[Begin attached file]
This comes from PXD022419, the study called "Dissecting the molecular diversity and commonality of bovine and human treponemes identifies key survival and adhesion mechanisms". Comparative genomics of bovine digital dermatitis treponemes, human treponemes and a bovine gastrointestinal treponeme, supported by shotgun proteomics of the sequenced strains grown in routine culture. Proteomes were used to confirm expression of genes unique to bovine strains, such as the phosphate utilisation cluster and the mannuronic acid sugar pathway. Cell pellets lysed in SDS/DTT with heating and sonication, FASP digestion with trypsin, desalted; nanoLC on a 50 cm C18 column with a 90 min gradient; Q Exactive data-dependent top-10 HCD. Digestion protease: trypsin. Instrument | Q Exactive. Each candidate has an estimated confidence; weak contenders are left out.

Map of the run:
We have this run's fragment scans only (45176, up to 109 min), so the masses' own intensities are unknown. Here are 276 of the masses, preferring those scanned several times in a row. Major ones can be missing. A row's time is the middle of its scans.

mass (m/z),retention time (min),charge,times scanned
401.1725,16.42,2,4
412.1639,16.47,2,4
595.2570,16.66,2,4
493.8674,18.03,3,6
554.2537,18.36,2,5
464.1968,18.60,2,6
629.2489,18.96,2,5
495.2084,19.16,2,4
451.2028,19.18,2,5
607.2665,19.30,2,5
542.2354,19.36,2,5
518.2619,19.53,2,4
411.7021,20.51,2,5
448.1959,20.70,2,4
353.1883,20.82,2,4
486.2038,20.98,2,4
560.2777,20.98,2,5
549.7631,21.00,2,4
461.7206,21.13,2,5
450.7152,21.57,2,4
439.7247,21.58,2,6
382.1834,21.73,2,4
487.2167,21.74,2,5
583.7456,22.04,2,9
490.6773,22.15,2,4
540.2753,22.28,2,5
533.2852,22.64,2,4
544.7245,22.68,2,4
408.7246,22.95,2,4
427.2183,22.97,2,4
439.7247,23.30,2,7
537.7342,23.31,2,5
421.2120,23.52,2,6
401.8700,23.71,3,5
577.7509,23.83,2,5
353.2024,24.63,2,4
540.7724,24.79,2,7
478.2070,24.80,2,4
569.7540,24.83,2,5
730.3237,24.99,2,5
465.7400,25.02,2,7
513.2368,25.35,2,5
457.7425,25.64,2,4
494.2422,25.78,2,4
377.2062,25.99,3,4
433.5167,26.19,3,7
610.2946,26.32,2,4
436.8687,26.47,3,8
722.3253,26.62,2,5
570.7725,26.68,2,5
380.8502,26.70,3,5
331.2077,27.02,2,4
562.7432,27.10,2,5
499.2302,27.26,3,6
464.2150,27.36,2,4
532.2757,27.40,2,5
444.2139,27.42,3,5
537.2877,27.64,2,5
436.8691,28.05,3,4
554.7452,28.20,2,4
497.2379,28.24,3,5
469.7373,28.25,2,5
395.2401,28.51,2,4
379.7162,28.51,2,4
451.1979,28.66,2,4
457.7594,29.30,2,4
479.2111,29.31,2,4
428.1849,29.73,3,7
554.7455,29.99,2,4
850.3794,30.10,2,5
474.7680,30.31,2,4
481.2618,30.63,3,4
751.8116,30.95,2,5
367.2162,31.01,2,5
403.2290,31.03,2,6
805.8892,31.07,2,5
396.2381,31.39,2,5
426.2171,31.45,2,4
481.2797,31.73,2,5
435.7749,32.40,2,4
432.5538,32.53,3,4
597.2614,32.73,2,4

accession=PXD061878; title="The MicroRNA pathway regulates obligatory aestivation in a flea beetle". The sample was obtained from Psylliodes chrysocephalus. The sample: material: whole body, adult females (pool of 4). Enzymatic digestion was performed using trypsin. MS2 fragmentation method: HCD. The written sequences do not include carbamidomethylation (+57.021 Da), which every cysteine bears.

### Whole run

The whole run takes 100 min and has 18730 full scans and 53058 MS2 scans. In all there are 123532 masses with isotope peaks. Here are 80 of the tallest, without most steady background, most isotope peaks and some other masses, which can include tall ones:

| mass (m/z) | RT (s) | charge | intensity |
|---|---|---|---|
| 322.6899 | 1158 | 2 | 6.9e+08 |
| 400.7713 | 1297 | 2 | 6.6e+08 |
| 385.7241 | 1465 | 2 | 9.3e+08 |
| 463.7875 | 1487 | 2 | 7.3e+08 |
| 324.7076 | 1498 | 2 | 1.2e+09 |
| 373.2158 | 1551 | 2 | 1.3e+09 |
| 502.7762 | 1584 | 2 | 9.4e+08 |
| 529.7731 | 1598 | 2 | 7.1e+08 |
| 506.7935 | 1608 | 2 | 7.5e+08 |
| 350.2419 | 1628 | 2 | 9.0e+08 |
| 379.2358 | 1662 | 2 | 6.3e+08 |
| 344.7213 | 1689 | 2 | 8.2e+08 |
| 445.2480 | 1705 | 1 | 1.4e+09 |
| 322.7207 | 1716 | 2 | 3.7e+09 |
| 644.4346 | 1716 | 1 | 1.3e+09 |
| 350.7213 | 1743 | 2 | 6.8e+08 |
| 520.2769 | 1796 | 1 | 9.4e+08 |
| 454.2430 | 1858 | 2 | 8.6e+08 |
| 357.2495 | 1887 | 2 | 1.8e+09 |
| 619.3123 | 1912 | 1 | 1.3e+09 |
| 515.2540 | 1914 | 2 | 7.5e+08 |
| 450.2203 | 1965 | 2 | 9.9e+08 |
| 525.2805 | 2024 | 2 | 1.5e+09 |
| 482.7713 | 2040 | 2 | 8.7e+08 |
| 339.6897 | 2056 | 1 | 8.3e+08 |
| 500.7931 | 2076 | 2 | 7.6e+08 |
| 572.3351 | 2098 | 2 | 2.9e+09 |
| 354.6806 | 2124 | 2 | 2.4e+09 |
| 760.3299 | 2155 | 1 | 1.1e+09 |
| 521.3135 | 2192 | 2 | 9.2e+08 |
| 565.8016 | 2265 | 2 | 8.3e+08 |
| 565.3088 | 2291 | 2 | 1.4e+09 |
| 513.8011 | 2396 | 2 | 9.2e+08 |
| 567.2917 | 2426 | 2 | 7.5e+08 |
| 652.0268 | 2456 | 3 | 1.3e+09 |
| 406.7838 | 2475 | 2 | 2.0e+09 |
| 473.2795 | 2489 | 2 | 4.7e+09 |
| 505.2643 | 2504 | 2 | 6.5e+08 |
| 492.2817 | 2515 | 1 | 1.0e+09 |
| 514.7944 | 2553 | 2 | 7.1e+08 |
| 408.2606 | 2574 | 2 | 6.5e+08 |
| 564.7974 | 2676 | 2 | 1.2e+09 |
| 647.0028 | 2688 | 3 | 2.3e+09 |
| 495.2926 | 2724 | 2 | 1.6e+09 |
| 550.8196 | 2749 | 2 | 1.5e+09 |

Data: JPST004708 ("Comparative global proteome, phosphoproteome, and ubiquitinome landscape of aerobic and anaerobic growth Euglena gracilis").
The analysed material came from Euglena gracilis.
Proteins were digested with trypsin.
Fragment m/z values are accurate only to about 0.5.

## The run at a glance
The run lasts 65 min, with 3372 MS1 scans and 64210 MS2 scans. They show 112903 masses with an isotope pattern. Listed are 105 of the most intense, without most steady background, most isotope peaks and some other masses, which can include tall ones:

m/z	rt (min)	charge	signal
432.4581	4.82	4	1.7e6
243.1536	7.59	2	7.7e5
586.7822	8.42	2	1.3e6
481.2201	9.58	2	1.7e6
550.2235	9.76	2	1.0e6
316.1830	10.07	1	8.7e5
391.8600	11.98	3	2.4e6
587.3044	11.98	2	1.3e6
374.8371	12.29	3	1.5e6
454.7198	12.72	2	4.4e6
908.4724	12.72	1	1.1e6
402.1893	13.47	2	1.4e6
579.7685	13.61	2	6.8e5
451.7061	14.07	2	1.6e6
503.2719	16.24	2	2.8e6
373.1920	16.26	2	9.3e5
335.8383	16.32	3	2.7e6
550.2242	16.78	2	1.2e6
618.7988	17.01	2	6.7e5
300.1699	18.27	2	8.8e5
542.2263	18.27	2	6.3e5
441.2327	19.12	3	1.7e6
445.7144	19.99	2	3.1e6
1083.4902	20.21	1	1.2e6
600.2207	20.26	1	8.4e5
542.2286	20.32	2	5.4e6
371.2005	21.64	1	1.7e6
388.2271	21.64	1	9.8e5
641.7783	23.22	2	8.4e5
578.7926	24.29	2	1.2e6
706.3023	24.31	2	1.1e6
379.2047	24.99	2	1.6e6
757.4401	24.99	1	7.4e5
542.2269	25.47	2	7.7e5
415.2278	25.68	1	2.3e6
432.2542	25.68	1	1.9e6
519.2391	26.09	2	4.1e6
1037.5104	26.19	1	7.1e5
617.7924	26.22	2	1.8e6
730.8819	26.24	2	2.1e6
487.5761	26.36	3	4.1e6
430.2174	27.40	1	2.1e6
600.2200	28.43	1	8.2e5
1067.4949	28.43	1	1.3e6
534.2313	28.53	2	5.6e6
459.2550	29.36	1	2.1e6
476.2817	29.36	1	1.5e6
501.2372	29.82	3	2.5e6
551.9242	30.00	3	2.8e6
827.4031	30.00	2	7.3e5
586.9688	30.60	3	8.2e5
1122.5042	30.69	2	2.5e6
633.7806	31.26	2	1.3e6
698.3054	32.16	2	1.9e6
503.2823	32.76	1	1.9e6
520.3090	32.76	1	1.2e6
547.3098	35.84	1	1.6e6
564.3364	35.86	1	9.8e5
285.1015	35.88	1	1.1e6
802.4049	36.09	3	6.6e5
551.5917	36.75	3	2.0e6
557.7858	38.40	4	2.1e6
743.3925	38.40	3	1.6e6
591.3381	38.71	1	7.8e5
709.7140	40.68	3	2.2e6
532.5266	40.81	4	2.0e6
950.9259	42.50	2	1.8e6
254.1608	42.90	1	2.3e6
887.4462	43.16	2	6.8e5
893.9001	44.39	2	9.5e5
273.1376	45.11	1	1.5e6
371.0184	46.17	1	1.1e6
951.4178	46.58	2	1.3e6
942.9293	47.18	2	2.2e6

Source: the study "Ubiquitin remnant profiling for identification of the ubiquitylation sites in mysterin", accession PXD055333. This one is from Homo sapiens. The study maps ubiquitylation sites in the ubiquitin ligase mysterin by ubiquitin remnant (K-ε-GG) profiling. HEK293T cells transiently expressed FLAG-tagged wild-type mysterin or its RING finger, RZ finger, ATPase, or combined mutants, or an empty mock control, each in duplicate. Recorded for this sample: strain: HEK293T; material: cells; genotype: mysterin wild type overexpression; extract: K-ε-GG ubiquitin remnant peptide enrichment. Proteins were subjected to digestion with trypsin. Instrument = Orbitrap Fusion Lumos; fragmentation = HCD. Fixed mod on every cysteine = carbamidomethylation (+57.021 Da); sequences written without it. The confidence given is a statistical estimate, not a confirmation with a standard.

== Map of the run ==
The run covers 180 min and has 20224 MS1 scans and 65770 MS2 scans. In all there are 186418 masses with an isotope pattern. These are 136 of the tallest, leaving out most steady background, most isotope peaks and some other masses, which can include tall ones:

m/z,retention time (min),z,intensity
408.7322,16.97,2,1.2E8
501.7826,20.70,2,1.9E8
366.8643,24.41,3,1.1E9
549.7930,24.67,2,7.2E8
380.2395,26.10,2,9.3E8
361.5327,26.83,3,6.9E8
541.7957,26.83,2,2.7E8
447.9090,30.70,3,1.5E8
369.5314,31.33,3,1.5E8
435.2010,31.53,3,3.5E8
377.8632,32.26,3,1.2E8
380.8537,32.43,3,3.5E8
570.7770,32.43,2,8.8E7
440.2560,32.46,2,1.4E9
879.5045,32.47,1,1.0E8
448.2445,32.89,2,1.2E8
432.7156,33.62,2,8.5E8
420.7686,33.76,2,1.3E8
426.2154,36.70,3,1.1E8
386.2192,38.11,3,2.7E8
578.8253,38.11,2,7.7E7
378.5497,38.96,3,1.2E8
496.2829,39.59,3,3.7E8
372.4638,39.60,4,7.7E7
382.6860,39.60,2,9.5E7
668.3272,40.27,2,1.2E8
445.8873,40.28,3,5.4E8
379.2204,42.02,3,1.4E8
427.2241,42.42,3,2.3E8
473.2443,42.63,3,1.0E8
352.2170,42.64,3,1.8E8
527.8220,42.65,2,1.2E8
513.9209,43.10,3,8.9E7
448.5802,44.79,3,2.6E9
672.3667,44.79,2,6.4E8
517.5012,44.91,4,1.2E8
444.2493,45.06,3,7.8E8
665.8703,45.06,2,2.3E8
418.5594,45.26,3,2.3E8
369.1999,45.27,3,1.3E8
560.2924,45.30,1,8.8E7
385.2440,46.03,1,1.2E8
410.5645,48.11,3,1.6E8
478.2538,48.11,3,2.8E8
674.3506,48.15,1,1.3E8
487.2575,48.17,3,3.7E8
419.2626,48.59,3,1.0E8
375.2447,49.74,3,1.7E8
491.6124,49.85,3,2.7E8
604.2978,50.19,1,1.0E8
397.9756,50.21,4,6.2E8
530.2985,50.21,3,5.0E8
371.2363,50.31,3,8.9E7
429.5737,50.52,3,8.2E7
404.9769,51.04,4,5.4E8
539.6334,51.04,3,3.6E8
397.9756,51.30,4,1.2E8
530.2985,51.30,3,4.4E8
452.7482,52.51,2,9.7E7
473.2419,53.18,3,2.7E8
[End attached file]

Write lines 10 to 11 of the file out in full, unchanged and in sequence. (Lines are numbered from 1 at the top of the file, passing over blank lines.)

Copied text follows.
464.1968,18.60,2,6
629.2489,18.96,2,5